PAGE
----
Friday, July 27, 2012

Ta'ali: Go Up!

Accept the prayer of your people as lovingly as it is offered. Restore worship to your sanctuary. -Rosh Chodesh Amidah

Ta’ali . . . al tif’achadi . . . zeh rak anavim. “Go up. Do not be afraid. They are only stones.” The young woman reached for my hand. I ascended the natural bimah at Robinson's Arch.

The Women of the Wall Rosh Chodesh Av morning prayer service began at 7:00 a.m. One-hundred women created a semi-circle in the back of the women’s section at the Western Wall. Our female voices added a sweet soprano sound to the kotel plaza.

Nevertheless, we were under special security. A young policewoman scanned and recorded the proceedings, while another policeman weaved in and out of the crowd, admonishing several young Israeli women to adjust their tallitot: One of our women was detained last month because she wore a masculine type prayer shawl in a “manly” way.

One woman, holding her prayer shawl under her arm, stood on the side.

“Would you like to put on your tallit?”

“No,“ she replied. “I don’t want to be arrested before Shabbat. I wouldn’t get home in time.”

This month, no one was detained. No one was arrested. Sheer serenity.

After reciting Hallel, the special prayers of praise for the new month, we strolled and sang respectfully and reluctantly up to Robinson’s Arch, designed and designated by a decision of the Israeli Supreme Court in 2003 as a place for alternative services. Women can read Torah or wear traditional prayers shawls only there.

When we reached our outdoor sanctuary, we fussed over the presentation of our special possession, the Sefer Torah. Three women read the passages from the Book of Numbers, Chapter 28, directly from the parchment. Another month of grace under fire.

Ta’ali. Al tif’achadi.

Surrounded by this faithful band of fervent followers, I climbed two stone stairs and began Musaf (a special service which honors the additional sacrifice brought to the Temple in ancient times on festival days like Rosh Chodesh). With every bow and blessing, beating drums were heard from the valleys through to the Jerusalem hilltops. The drums provided a tempo for my public chanting of the Amidah.

The sun streamed gold on my head and warmed my body. Reaching into the pocket of my soul’s seam, my voice found a new timbre and attuned itself to this uneven, unorthodox sanctuary where rocks become seats and walls become personal lean-tos.

For 23 years, with the appearance of the new moon, the Women of the Wall have flocked like birds in search of a nesting place that is both holy and historic.

Ten years ago on Rosh Chodesh Kislev, I experienced a spiritual solidarity with Nashot Hakotel (Women of the Wall) for the first time.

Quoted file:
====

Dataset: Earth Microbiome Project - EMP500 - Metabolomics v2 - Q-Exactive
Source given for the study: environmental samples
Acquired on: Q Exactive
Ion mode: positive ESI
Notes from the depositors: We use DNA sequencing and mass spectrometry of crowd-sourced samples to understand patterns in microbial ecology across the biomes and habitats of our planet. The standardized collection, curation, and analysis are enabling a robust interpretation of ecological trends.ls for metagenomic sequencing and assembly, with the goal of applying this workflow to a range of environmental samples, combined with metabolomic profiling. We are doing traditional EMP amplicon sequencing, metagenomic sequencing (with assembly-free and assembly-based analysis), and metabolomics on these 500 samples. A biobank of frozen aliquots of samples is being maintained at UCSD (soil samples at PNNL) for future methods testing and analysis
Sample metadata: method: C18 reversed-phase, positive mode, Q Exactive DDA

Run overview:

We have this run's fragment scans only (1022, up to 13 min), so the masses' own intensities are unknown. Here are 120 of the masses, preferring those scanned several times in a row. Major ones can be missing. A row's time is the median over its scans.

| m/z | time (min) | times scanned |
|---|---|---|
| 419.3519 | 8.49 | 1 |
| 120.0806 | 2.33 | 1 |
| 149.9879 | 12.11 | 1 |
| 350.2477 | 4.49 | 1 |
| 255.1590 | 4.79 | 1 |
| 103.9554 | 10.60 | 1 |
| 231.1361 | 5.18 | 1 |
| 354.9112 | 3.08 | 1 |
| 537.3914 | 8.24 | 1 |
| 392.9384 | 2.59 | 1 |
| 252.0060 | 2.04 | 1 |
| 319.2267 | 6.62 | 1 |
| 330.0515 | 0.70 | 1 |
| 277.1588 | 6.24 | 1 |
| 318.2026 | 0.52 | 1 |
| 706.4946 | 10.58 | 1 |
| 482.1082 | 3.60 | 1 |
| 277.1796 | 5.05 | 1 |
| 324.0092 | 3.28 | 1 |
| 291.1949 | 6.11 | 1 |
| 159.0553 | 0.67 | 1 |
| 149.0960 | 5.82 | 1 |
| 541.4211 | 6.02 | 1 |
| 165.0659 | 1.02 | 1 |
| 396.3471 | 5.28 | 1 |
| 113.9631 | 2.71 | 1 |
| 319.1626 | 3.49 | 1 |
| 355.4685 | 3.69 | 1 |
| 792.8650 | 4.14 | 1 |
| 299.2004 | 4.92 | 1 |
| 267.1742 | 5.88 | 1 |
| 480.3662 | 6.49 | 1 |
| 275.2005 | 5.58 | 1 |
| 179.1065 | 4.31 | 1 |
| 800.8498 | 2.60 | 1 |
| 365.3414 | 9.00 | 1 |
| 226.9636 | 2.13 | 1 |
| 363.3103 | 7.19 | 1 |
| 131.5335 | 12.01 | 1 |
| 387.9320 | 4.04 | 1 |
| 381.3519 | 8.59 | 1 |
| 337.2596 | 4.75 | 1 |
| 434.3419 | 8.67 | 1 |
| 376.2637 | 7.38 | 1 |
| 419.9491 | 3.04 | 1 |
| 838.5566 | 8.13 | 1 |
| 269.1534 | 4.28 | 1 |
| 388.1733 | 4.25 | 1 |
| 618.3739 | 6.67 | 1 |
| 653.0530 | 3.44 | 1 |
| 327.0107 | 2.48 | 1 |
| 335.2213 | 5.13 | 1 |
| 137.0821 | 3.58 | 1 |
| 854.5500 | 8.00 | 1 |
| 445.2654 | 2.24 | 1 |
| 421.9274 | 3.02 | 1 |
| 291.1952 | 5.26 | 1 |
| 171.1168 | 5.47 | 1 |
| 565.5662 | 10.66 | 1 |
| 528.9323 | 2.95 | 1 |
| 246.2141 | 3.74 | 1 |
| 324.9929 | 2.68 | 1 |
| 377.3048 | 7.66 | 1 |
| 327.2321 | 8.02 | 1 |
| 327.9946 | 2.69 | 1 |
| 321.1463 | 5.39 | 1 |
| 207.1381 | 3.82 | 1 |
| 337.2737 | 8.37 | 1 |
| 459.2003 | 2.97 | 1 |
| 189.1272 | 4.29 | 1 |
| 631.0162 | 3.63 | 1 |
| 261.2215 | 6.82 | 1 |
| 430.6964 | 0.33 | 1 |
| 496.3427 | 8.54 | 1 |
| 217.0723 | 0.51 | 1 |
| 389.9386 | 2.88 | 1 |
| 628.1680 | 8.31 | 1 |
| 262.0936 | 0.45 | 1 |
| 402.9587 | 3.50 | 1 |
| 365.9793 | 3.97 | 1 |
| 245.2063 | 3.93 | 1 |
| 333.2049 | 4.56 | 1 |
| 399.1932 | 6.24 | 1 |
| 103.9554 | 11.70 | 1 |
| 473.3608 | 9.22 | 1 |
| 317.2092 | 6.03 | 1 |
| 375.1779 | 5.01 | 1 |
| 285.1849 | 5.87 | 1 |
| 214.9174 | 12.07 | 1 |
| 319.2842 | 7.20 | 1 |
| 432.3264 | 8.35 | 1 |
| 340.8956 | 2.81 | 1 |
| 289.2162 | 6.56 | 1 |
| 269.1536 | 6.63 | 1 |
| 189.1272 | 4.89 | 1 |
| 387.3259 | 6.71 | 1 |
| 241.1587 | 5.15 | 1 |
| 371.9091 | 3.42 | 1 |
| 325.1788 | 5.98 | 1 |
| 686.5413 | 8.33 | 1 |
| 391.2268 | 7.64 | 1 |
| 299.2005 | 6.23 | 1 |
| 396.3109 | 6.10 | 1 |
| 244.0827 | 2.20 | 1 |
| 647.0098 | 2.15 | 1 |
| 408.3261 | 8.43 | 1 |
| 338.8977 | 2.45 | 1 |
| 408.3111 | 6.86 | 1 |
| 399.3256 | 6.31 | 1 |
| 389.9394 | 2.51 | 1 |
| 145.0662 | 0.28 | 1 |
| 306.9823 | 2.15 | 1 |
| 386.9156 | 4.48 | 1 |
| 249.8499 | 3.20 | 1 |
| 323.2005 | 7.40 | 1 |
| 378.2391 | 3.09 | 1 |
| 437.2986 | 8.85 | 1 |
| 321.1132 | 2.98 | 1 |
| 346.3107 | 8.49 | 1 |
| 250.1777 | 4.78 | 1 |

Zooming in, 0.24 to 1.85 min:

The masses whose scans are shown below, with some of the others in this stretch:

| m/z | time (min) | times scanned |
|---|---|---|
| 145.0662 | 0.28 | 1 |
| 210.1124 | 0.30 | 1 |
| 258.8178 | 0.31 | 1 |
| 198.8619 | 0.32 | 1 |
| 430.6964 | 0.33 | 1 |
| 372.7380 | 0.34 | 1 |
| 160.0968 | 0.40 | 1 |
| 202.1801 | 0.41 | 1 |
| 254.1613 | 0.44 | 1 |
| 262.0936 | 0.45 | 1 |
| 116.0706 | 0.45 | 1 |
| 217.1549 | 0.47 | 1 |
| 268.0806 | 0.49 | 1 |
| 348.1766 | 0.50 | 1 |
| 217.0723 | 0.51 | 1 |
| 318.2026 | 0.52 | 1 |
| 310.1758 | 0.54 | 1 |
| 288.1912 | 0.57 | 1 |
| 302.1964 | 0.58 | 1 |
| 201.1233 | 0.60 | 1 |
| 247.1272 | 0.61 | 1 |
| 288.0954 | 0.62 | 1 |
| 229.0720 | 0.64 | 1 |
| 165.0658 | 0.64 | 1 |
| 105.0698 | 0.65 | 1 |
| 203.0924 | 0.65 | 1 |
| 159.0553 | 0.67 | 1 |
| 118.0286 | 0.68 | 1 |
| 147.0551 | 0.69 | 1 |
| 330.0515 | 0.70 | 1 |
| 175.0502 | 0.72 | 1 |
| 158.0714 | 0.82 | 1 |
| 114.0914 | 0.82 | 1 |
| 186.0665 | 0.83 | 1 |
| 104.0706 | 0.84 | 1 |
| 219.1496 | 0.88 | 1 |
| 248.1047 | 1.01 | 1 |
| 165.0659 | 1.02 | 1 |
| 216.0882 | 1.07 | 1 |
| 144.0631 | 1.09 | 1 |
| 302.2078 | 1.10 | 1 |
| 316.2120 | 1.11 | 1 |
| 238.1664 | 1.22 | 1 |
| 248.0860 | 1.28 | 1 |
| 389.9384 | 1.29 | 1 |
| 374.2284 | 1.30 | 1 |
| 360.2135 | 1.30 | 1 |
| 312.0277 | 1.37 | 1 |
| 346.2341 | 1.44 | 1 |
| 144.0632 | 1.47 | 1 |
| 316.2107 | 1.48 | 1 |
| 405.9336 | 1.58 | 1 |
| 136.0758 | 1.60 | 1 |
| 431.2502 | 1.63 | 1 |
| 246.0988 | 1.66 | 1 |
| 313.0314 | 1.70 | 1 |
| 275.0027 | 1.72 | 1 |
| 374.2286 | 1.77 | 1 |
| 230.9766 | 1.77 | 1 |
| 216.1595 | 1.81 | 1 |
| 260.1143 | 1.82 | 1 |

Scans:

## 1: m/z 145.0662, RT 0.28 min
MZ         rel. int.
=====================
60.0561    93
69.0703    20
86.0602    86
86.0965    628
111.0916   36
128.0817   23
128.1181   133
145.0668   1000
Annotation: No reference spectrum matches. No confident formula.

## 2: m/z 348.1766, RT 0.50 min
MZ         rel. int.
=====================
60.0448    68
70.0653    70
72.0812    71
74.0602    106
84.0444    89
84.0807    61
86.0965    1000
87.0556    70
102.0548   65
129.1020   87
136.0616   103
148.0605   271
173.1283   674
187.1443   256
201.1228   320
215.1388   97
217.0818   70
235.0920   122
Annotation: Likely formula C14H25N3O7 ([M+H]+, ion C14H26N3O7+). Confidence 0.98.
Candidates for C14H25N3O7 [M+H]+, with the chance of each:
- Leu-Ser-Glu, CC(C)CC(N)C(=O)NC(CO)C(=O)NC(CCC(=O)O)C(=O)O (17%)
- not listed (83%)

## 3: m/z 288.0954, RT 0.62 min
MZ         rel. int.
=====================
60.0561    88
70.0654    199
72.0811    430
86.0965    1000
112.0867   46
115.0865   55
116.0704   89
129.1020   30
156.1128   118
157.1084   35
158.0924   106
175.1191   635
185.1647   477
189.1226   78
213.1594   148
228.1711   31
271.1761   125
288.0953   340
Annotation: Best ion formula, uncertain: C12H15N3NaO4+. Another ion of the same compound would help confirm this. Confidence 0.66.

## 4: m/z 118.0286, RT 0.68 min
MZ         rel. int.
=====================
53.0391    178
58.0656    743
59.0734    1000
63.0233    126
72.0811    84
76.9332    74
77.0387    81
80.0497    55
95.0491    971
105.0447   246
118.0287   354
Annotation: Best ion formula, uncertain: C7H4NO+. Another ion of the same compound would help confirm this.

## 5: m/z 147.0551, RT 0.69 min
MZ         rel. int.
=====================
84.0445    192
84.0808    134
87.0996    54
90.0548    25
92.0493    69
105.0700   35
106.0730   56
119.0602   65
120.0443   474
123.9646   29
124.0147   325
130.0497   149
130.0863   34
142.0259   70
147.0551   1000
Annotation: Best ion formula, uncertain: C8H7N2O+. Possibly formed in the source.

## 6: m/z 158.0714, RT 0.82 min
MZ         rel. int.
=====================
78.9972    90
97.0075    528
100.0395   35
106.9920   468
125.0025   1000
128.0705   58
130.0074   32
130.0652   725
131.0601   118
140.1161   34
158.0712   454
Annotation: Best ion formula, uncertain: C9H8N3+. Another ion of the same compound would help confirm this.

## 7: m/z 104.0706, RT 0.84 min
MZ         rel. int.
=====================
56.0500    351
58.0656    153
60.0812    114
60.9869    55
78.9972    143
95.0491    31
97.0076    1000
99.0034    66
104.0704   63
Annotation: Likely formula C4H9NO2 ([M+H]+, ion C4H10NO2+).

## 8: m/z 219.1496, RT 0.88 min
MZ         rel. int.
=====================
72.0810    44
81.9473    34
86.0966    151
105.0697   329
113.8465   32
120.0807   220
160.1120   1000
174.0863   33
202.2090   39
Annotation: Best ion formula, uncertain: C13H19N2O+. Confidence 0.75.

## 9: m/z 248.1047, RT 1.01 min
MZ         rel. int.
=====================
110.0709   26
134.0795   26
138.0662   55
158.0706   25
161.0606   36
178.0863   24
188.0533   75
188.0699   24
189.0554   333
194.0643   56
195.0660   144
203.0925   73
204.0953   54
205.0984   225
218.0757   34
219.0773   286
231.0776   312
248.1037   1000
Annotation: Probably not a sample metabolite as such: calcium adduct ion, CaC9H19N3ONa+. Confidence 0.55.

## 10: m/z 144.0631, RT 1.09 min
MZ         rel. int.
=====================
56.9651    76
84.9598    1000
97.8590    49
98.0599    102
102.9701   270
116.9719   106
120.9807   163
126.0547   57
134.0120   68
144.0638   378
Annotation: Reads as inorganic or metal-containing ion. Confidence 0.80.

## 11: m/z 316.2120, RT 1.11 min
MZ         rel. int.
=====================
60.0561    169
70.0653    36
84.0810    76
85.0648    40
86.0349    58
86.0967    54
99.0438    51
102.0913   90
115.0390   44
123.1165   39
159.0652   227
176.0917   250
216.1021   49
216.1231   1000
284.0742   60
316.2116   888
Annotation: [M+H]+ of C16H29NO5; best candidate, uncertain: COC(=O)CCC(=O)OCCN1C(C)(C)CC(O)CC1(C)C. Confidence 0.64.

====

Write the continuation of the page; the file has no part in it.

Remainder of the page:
Ta’ali. Al tif’achadi.

Now during the second time, I was the vessel for our supplications. Psalm 104 provided the physical landscape for my entreaties. I was in the place where the Psalms were written. The text twittered through me, electrifying my orientation. Looking upward and searching inward, the strong morning sun crowned my insight and voiced my prayerful personal and public vibrations to the Holy One of Blessings.

You make springs gush forth in torrents to flow between the hills.

The high hills are for the wild goats; the rocks are a refuge.


Women, let us take the high road together. These are our precious stones. Do not be afraid. Reach up. Take my hand.

Friday, July 20, 2012

Acquiring Faith

How do we acquire faith?  Is it a learned behavior from a parent or grandparent? Is it a discovery found in books and lectures? Or do we meet faith at the crossroads of a difficult dilemma? Do we abandon faith when we ourselves feel abandoned?

I believe is more than a statement of faith. It is my daily mantra that plays on several wave
lengths in my mind and on my heart. I practice believing. I acquire faith.

I am in Jerusalem working for The Women of the WallThis Friday morning, July 20, at 7:00 a.m. I will be praying with other women at the Kotel (The Western Wall) as the new Hebrew month of Av is ushered in with special prayers. Please go to the organization's website to understand the religious freedom implications of this issue in Israel. I will report on her experience in next week’s spiritual letter.

Friday, July 13, 2012

Jerusalem in the Sun

For with You is the fountain of life; in Your Light, we see Light. Psalm 36

No matter how early I arise, the sun is always waiting for me. With hat and sunglasses, I prepare my body for my 15-minute daily walk to the Hartman Institute. I walk past a playground, an elementary school and a small garden where the roosters call me to the morning’s glory. The streets are narrow and centuries old; the landscape is open and surprisingly contemporary.

I am in Jerusalem where the ever-present sun illuminates my spiritual path.